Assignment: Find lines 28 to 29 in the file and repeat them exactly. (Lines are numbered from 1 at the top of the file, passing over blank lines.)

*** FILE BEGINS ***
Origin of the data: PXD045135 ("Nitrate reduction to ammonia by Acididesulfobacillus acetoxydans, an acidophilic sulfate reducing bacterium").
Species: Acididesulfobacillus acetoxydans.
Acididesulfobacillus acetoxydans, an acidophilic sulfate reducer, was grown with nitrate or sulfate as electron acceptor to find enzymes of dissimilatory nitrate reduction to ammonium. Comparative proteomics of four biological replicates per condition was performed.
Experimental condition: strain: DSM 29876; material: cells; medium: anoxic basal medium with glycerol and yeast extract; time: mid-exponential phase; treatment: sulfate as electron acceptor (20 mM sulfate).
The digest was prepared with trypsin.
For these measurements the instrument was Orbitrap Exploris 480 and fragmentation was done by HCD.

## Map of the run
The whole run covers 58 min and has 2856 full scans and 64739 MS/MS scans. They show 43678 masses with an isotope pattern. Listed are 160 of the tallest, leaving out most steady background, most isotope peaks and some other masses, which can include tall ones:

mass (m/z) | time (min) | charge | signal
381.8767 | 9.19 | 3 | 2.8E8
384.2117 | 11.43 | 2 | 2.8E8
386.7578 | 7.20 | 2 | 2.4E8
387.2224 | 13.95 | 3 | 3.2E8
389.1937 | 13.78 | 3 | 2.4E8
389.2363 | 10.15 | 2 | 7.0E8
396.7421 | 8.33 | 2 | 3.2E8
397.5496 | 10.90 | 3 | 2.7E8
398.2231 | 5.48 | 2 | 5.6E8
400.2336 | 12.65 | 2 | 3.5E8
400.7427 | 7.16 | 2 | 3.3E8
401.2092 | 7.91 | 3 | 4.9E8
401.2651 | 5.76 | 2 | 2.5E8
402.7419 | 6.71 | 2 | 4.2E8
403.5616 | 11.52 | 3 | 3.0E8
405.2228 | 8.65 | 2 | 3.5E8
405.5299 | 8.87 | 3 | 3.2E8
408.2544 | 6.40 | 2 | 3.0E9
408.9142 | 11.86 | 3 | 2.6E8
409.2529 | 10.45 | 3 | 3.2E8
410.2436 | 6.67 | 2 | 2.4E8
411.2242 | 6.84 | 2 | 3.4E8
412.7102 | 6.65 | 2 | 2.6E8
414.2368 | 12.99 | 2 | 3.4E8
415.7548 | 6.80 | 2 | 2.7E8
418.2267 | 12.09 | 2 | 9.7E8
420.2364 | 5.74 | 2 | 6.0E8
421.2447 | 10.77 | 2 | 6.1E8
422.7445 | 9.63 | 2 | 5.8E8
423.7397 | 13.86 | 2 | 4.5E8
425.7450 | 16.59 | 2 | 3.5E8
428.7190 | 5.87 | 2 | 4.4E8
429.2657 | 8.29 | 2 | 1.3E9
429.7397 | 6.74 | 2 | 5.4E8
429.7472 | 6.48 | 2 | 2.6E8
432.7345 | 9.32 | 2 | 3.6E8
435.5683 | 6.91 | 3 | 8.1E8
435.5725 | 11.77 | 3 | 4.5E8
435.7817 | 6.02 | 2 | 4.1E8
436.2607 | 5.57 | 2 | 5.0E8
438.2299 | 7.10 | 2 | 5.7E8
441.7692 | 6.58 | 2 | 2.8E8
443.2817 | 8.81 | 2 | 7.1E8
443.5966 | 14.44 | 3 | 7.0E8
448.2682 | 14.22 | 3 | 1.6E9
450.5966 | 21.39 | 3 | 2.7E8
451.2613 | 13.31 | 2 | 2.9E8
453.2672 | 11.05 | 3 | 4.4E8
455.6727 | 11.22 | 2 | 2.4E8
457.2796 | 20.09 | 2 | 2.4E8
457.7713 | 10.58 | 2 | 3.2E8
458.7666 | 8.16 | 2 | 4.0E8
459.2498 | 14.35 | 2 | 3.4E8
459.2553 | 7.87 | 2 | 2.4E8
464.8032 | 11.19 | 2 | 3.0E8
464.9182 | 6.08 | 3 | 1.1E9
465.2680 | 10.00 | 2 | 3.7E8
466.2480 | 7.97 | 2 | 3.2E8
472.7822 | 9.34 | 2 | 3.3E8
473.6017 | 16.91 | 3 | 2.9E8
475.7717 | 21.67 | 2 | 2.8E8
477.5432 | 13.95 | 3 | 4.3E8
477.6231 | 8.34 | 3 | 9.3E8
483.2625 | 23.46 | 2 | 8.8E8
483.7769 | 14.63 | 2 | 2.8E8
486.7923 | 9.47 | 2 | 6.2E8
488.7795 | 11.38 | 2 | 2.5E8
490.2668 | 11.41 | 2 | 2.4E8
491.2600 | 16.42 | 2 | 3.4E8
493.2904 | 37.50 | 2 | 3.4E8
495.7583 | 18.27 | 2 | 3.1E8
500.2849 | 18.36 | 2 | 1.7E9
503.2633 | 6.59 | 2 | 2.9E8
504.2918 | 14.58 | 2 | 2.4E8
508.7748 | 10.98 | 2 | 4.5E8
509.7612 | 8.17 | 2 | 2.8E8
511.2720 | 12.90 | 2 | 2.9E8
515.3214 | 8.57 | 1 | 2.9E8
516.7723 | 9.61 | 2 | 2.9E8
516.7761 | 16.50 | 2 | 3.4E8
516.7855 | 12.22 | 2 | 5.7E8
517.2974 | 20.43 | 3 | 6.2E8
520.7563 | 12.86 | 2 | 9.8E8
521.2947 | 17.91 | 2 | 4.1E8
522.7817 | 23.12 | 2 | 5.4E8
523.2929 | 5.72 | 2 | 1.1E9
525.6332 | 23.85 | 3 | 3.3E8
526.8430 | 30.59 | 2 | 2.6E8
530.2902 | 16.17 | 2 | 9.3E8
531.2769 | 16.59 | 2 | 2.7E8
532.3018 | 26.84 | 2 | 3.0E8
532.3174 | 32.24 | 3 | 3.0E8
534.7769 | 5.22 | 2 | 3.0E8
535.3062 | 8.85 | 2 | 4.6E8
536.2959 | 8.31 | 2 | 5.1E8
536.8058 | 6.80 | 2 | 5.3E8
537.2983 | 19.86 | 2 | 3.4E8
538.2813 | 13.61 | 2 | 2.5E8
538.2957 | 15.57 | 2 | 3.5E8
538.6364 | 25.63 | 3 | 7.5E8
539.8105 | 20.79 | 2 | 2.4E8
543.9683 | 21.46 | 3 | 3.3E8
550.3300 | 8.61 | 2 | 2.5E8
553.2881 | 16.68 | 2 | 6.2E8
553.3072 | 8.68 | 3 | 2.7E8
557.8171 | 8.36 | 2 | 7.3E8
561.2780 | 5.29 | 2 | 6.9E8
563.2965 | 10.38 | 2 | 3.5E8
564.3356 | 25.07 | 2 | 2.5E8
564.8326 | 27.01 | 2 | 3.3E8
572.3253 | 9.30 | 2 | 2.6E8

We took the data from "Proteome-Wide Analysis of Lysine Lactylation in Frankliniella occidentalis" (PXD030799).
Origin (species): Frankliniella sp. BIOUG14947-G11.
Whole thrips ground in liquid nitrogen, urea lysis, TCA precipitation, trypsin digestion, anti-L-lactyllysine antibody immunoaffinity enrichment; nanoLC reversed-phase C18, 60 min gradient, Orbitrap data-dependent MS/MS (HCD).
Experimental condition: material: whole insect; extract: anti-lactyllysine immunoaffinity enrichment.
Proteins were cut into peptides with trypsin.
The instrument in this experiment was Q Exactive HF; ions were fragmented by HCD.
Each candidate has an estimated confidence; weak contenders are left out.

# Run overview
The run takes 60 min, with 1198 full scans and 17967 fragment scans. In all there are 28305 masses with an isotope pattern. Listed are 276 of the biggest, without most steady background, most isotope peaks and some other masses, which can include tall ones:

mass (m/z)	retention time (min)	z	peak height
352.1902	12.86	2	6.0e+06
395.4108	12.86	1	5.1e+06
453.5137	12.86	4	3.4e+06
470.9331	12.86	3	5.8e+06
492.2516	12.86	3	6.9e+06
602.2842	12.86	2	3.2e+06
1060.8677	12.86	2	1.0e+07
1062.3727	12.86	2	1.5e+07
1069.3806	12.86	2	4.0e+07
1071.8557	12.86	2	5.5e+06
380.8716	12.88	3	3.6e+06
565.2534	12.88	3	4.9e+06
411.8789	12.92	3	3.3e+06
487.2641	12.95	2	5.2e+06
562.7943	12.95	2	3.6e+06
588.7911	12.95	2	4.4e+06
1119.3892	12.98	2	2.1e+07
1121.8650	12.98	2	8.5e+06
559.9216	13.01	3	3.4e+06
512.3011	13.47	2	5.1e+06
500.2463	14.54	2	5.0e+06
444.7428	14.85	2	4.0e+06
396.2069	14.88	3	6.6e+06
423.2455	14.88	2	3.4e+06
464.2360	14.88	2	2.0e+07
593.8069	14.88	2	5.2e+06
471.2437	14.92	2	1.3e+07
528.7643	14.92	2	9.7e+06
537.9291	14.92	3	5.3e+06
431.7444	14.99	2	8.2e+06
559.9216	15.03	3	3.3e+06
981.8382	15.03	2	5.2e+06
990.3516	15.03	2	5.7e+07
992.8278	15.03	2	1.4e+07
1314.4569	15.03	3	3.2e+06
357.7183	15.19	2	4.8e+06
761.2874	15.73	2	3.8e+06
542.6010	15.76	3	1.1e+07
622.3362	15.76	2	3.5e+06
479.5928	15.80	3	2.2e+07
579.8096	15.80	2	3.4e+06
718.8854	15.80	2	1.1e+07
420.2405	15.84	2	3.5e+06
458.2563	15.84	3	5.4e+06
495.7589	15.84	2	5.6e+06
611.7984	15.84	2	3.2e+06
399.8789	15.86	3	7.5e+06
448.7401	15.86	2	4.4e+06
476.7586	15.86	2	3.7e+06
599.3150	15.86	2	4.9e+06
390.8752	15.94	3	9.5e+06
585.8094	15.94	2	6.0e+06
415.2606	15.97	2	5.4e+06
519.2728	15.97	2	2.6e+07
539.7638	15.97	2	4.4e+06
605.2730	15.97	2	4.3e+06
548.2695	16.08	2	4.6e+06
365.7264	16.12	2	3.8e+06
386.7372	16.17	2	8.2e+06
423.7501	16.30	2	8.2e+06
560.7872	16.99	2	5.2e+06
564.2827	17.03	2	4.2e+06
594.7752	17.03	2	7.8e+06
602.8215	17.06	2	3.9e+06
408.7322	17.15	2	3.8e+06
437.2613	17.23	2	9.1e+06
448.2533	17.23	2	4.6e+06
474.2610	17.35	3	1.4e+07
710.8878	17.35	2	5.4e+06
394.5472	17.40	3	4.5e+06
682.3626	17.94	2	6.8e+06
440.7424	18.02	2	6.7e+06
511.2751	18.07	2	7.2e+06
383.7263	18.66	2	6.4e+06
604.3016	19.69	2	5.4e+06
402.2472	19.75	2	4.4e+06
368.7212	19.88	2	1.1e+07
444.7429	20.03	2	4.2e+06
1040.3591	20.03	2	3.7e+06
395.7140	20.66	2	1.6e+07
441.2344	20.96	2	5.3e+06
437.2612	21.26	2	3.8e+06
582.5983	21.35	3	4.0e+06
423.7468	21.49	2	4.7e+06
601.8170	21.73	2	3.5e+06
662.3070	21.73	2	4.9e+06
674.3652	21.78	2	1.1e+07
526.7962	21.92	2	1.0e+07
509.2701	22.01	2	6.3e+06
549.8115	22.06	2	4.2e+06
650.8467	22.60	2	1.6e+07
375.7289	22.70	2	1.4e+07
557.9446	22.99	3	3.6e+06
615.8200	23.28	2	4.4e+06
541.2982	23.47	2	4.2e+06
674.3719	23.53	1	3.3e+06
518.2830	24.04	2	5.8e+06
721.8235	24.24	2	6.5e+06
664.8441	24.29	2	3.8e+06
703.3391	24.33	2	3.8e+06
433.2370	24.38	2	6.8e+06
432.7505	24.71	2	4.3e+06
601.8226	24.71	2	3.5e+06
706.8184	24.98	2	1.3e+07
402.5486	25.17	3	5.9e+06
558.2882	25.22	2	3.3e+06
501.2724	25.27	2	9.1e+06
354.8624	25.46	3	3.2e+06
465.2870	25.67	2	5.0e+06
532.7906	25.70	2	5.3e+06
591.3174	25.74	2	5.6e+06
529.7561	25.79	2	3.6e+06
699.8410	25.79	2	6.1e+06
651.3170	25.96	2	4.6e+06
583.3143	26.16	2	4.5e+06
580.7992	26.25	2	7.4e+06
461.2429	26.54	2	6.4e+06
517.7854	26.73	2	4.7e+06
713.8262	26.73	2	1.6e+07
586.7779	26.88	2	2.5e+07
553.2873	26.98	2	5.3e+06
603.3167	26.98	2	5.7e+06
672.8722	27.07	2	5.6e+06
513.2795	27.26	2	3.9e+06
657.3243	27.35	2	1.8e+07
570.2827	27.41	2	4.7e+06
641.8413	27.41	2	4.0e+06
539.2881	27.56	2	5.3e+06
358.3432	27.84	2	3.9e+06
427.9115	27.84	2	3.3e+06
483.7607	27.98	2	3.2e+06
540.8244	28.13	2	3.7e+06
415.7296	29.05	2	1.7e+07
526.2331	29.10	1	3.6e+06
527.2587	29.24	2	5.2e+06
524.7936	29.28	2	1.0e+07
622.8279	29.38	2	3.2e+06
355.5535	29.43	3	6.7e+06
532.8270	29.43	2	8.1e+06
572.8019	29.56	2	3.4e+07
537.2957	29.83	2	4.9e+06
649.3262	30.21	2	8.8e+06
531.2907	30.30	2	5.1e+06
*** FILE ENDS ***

408.9142 | 11.86 | 3 | 2.6E8
409.2529 | 10.45 | 3 | 3.2E8